Countries that have implemented Ebola-related flight restrictions:

  • Chad has banned entry to any travellers originating or transiting through Guinea, Liberia, Nigeria or Sierra Leone; airlines serving the country have rerouted flights accordingly.
  • Cameroon has banned flights from Guinea, Liberia, Nigeria and Sierra Leone.
  • Côte d’Ivoire and Gambia have banned all passenger flights from Guinea, Liberia and Sierra Leone.
  • Nigeria has suspended flights to the country operated by Gambian national carrier Gambia Bird.
  • South Sudan has suspended all flights to and from Guinea, Liberia, Nigeria and Sierra Leone.

Details of airlines that have restricted flights to Ebola-affected countries:

  • Asky Airlines has suspended flights to and from Guinea, Liberia and Sierra Leone.
  • Arik Air, Gambia Bird and Kenya Airways have suspended services to Liberia and Sierra Leone.
  • British Airways has suspended flights to Liberia and Sierra Leone until at least 31 August.
  • Ceiba Intercontinental, the national airline of Equatorial Guinea, has reportedly suspended flights to West African countries.
  • Emirates Airlines has suspended flights to Guinea.
  • Korean Air suspended flights to and from Kenya from 20 August.

Other airlines have modified their routes but are still operating regular scheduled services. These include:

  • Royal Air Maroc
  • Brussels Airlines

Medical screening

Entry and exit health screening is now in place in Botswana, Burkina Faso, Chad, Côte d’Ivoire, Ethiopia, Ghana, Guinea, Kenya, Liberia, Nigeria, South Sudan and Sierra Leone. This list is not exhaustive and other countries in the region may implement similar measures, which can include the partial closure of land borders, ports and river crossings in an effort to restrict cross-border travel. Members should allow additional time to pass through medical screening and not travel if they are sick. Staff should continue to monitor local media and our Ebola website for developments.

Travel Advice Summary

  • Defer non-essential travel to Guinea, Liberia and Sierra Leone.
  • Reconfirm bookings on all regional routes as increased demand is likely. We do not hold information on specific flights.
  • Allow additional time during arrival and departure to pass through enhanced medical screening.
  • Do not travel if you are sick. Persons with fever or other Ebola-like symptoms may be taken to designated centres or have entry/exit denied.
  • For further detail and latest information refer to our dedicated Ebola website.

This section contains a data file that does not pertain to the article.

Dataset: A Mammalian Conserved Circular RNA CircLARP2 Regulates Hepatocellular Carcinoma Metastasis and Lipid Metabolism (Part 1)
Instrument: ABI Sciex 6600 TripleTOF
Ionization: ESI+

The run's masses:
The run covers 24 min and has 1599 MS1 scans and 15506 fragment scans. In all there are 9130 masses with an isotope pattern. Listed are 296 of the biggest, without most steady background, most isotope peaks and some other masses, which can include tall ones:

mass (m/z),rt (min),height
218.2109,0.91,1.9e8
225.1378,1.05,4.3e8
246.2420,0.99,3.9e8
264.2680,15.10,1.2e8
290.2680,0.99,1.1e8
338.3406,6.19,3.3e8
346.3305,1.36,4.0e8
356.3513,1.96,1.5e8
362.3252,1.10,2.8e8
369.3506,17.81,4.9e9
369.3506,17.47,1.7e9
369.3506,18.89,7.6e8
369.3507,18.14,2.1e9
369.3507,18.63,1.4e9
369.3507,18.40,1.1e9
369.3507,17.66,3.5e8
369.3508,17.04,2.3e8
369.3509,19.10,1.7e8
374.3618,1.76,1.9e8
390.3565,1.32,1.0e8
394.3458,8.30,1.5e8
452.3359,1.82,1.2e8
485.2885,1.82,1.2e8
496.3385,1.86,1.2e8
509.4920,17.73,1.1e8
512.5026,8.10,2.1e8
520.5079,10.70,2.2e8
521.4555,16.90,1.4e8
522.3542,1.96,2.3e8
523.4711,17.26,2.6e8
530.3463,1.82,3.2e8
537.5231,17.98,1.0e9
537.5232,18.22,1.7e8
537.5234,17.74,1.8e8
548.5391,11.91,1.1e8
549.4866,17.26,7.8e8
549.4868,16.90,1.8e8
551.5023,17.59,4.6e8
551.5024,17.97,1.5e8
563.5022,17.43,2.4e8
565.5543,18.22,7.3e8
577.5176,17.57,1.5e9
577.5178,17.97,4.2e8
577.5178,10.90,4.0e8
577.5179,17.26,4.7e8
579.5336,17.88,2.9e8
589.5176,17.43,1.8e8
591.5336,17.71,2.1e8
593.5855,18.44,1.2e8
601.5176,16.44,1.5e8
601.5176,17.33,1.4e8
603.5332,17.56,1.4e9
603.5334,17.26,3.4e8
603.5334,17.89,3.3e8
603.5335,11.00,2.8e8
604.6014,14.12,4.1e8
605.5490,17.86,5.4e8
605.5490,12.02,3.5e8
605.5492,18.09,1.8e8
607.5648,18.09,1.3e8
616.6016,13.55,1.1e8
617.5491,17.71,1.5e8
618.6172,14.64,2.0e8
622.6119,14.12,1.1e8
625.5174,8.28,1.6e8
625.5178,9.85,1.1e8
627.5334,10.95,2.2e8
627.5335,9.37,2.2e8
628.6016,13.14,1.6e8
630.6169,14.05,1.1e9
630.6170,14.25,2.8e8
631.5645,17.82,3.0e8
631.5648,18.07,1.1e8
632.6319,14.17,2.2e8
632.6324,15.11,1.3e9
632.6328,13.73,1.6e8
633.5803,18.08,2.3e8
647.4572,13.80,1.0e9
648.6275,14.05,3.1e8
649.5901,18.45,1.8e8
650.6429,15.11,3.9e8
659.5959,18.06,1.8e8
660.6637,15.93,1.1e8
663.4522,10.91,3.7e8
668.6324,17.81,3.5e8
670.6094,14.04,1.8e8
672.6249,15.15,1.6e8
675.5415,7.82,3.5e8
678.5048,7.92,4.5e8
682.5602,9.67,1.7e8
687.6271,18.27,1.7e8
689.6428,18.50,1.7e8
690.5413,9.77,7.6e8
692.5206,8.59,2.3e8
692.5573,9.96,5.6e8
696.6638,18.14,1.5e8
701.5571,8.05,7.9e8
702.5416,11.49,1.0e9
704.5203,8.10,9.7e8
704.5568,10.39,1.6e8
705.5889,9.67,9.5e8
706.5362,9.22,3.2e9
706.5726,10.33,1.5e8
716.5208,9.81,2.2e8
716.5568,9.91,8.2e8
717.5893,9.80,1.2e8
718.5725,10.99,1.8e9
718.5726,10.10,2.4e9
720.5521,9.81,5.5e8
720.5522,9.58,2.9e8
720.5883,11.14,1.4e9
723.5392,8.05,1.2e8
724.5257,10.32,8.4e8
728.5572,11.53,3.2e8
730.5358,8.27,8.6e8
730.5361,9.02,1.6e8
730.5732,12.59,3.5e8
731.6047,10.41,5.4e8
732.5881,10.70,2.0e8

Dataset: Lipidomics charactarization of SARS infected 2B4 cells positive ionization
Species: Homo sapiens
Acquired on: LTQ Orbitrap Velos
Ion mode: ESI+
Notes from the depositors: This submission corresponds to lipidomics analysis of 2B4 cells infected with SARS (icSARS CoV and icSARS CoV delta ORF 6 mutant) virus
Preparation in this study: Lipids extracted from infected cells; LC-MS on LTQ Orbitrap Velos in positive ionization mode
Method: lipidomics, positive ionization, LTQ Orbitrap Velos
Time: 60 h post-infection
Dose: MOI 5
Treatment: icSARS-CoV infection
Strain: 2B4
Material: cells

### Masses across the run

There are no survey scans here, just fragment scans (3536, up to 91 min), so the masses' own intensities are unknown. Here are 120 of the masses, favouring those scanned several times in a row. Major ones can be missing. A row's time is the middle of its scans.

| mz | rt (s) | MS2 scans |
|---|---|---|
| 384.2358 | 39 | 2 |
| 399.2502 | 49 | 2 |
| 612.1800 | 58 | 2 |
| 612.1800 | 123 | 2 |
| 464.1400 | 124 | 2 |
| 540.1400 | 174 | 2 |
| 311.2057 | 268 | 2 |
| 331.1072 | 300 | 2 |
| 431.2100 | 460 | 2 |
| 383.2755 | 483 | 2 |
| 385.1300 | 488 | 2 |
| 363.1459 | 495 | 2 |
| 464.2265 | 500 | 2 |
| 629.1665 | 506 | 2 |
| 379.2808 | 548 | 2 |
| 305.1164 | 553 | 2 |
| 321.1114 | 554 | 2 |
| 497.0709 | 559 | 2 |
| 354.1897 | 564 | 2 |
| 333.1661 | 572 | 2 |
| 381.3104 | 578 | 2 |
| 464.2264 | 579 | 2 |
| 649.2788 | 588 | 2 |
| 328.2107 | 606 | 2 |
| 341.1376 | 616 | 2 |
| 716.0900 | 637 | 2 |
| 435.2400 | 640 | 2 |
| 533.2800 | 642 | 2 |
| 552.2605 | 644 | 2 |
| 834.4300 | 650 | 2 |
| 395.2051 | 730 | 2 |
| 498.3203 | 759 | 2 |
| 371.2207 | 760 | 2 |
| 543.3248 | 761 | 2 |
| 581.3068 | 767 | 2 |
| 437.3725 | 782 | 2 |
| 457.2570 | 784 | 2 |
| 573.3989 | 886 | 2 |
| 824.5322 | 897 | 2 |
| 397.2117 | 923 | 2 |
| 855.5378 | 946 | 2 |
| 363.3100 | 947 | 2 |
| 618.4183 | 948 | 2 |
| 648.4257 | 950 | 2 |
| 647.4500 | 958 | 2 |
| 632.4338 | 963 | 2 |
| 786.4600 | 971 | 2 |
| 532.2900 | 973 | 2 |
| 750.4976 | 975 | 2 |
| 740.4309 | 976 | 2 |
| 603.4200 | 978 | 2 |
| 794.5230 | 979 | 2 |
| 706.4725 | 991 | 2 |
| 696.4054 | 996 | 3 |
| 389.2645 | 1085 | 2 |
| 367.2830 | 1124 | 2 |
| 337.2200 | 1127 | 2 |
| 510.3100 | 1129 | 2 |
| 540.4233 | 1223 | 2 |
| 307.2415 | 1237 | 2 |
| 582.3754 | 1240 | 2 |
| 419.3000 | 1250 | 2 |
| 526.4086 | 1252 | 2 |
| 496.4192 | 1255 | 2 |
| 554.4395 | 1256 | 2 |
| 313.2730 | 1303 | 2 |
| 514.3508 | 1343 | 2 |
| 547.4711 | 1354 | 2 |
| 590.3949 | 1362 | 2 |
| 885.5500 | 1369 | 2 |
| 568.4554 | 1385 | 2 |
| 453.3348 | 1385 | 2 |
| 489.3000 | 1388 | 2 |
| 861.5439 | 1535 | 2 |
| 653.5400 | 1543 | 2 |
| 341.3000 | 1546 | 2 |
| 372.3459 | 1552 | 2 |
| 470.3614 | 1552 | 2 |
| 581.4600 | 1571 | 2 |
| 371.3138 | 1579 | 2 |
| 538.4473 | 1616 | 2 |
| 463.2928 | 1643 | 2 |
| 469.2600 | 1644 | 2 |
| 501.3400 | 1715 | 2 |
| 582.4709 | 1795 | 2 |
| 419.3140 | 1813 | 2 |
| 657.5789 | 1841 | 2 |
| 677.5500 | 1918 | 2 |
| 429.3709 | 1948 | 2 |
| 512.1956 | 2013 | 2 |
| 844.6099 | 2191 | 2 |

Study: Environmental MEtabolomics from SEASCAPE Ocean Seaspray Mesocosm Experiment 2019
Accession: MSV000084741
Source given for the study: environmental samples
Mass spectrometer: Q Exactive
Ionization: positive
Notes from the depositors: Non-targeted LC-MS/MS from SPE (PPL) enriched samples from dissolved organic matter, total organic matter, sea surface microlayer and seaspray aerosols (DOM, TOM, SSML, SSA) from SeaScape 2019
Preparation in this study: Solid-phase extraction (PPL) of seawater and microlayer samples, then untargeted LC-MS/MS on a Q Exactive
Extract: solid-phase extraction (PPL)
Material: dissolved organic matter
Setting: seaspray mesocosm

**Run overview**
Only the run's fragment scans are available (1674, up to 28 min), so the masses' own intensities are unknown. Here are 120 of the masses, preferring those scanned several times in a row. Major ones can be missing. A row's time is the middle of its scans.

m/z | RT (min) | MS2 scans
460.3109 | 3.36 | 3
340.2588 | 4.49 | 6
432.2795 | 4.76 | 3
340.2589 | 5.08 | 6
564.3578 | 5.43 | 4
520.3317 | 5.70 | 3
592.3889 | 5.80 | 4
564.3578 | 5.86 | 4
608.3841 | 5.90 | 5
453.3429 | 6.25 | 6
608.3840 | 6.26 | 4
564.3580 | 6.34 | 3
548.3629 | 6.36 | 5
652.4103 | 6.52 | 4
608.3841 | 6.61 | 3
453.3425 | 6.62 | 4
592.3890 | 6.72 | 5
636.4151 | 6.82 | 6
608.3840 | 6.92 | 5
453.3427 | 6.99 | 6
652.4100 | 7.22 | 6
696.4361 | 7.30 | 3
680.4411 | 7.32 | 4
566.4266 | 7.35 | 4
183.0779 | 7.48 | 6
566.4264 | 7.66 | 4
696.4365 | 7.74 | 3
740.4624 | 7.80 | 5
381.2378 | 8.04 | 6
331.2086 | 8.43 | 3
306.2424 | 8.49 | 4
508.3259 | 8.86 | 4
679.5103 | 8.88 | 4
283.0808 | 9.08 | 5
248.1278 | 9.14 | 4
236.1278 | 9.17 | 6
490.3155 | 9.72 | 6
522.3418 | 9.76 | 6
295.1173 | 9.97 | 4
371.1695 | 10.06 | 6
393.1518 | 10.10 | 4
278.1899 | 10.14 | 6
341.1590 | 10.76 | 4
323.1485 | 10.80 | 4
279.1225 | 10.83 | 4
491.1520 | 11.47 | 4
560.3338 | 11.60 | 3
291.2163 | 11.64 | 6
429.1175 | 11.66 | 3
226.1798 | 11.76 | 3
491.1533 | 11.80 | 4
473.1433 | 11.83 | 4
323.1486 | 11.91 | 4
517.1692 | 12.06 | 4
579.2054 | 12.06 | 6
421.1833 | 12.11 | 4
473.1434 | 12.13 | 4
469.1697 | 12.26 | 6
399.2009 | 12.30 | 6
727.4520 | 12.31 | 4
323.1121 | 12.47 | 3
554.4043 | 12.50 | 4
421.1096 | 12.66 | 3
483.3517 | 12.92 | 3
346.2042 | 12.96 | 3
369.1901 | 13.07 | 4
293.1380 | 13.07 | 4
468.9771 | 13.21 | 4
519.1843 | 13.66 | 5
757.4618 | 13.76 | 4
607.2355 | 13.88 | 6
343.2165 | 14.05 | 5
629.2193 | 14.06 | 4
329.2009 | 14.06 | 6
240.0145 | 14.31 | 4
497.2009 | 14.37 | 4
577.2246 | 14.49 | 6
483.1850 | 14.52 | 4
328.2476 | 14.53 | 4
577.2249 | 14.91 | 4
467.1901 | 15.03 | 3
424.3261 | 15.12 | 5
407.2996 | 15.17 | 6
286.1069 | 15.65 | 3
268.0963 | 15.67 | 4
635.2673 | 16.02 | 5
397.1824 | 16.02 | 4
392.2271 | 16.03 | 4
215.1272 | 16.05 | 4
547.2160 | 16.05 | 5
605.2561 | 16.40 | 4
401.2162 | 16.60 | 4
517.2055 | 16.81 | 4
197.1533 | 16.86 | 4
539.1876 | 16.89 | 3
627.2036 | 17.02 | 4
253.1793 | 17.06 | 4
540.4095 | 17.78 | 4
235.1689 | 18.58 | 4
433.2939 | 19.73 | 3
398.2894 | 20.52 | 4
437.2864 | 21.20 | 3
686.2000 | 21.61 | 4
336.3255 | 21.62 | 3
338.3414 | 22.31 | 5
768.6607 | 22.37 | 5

19 Aug 2014

Guinea: STAND BY: Evacuation level raised due to additional reduction of regional flight options caused by Ebola epidemic

We have increased our evacuation level for Guinea from Warning to STAND BY following the emergence of additional constraints on commercial and charter flights, and increased sensitivity at aviation hubs, caused by the Ebola outbreak in the region. The Kenyan authorities recently announced the temporary suspension of entry into or transit through the country by passengers arriving from Liberia, Sierra Leone and Guinea, beginning on 19 August.Travel BriefingWhile Guinea was not affected by British Airways’ earlier suspension of flights to West Africa as it was not served by the airline, the Kenyan authorities’ decision will reduce evacuation options from Guinea, as it rules out Kenya, a major regional aviation hub, as a destination for any charter flights. This, and the decision by other countries to restrict flights from Guinea, Sierra Leone and Liberia has prompted us to raise our evacuation level for Guinea as, coupled with entry restrictions imposed by other countries, it will further limit evacuation options in the event of a deterioration in the risk environment.The developments follow the closure of some land borders with neighbouring countries (Guinea-Bissau) or the subjection of travellers’ passage to health screenings. Travellers are liable to be denied passage and/or quarantined if they present symptoms that may be associated with Ebola. Should other governments or any of the remaining international carriers take similar steps in the coming days or weeks, air travel from West Africa may become even more difficult.As of 19 August, restrictions affecting air travel from Guinea affect:

  • Charter flights to Kenya (commercial flights were not previously available);
  • Flights to Cote d’Ivoire, Chad, Cameroon, Gambia and South Sudan;
  • Flights operated by Emirates (since 2 August).

We advise security managers with staff in Guinea to closely monitor the situation, identify essential and non-essential staff requirements and keep an accurate record of the location and contact details of all personnel, including, where relevant, visitors and dependents.

Outlook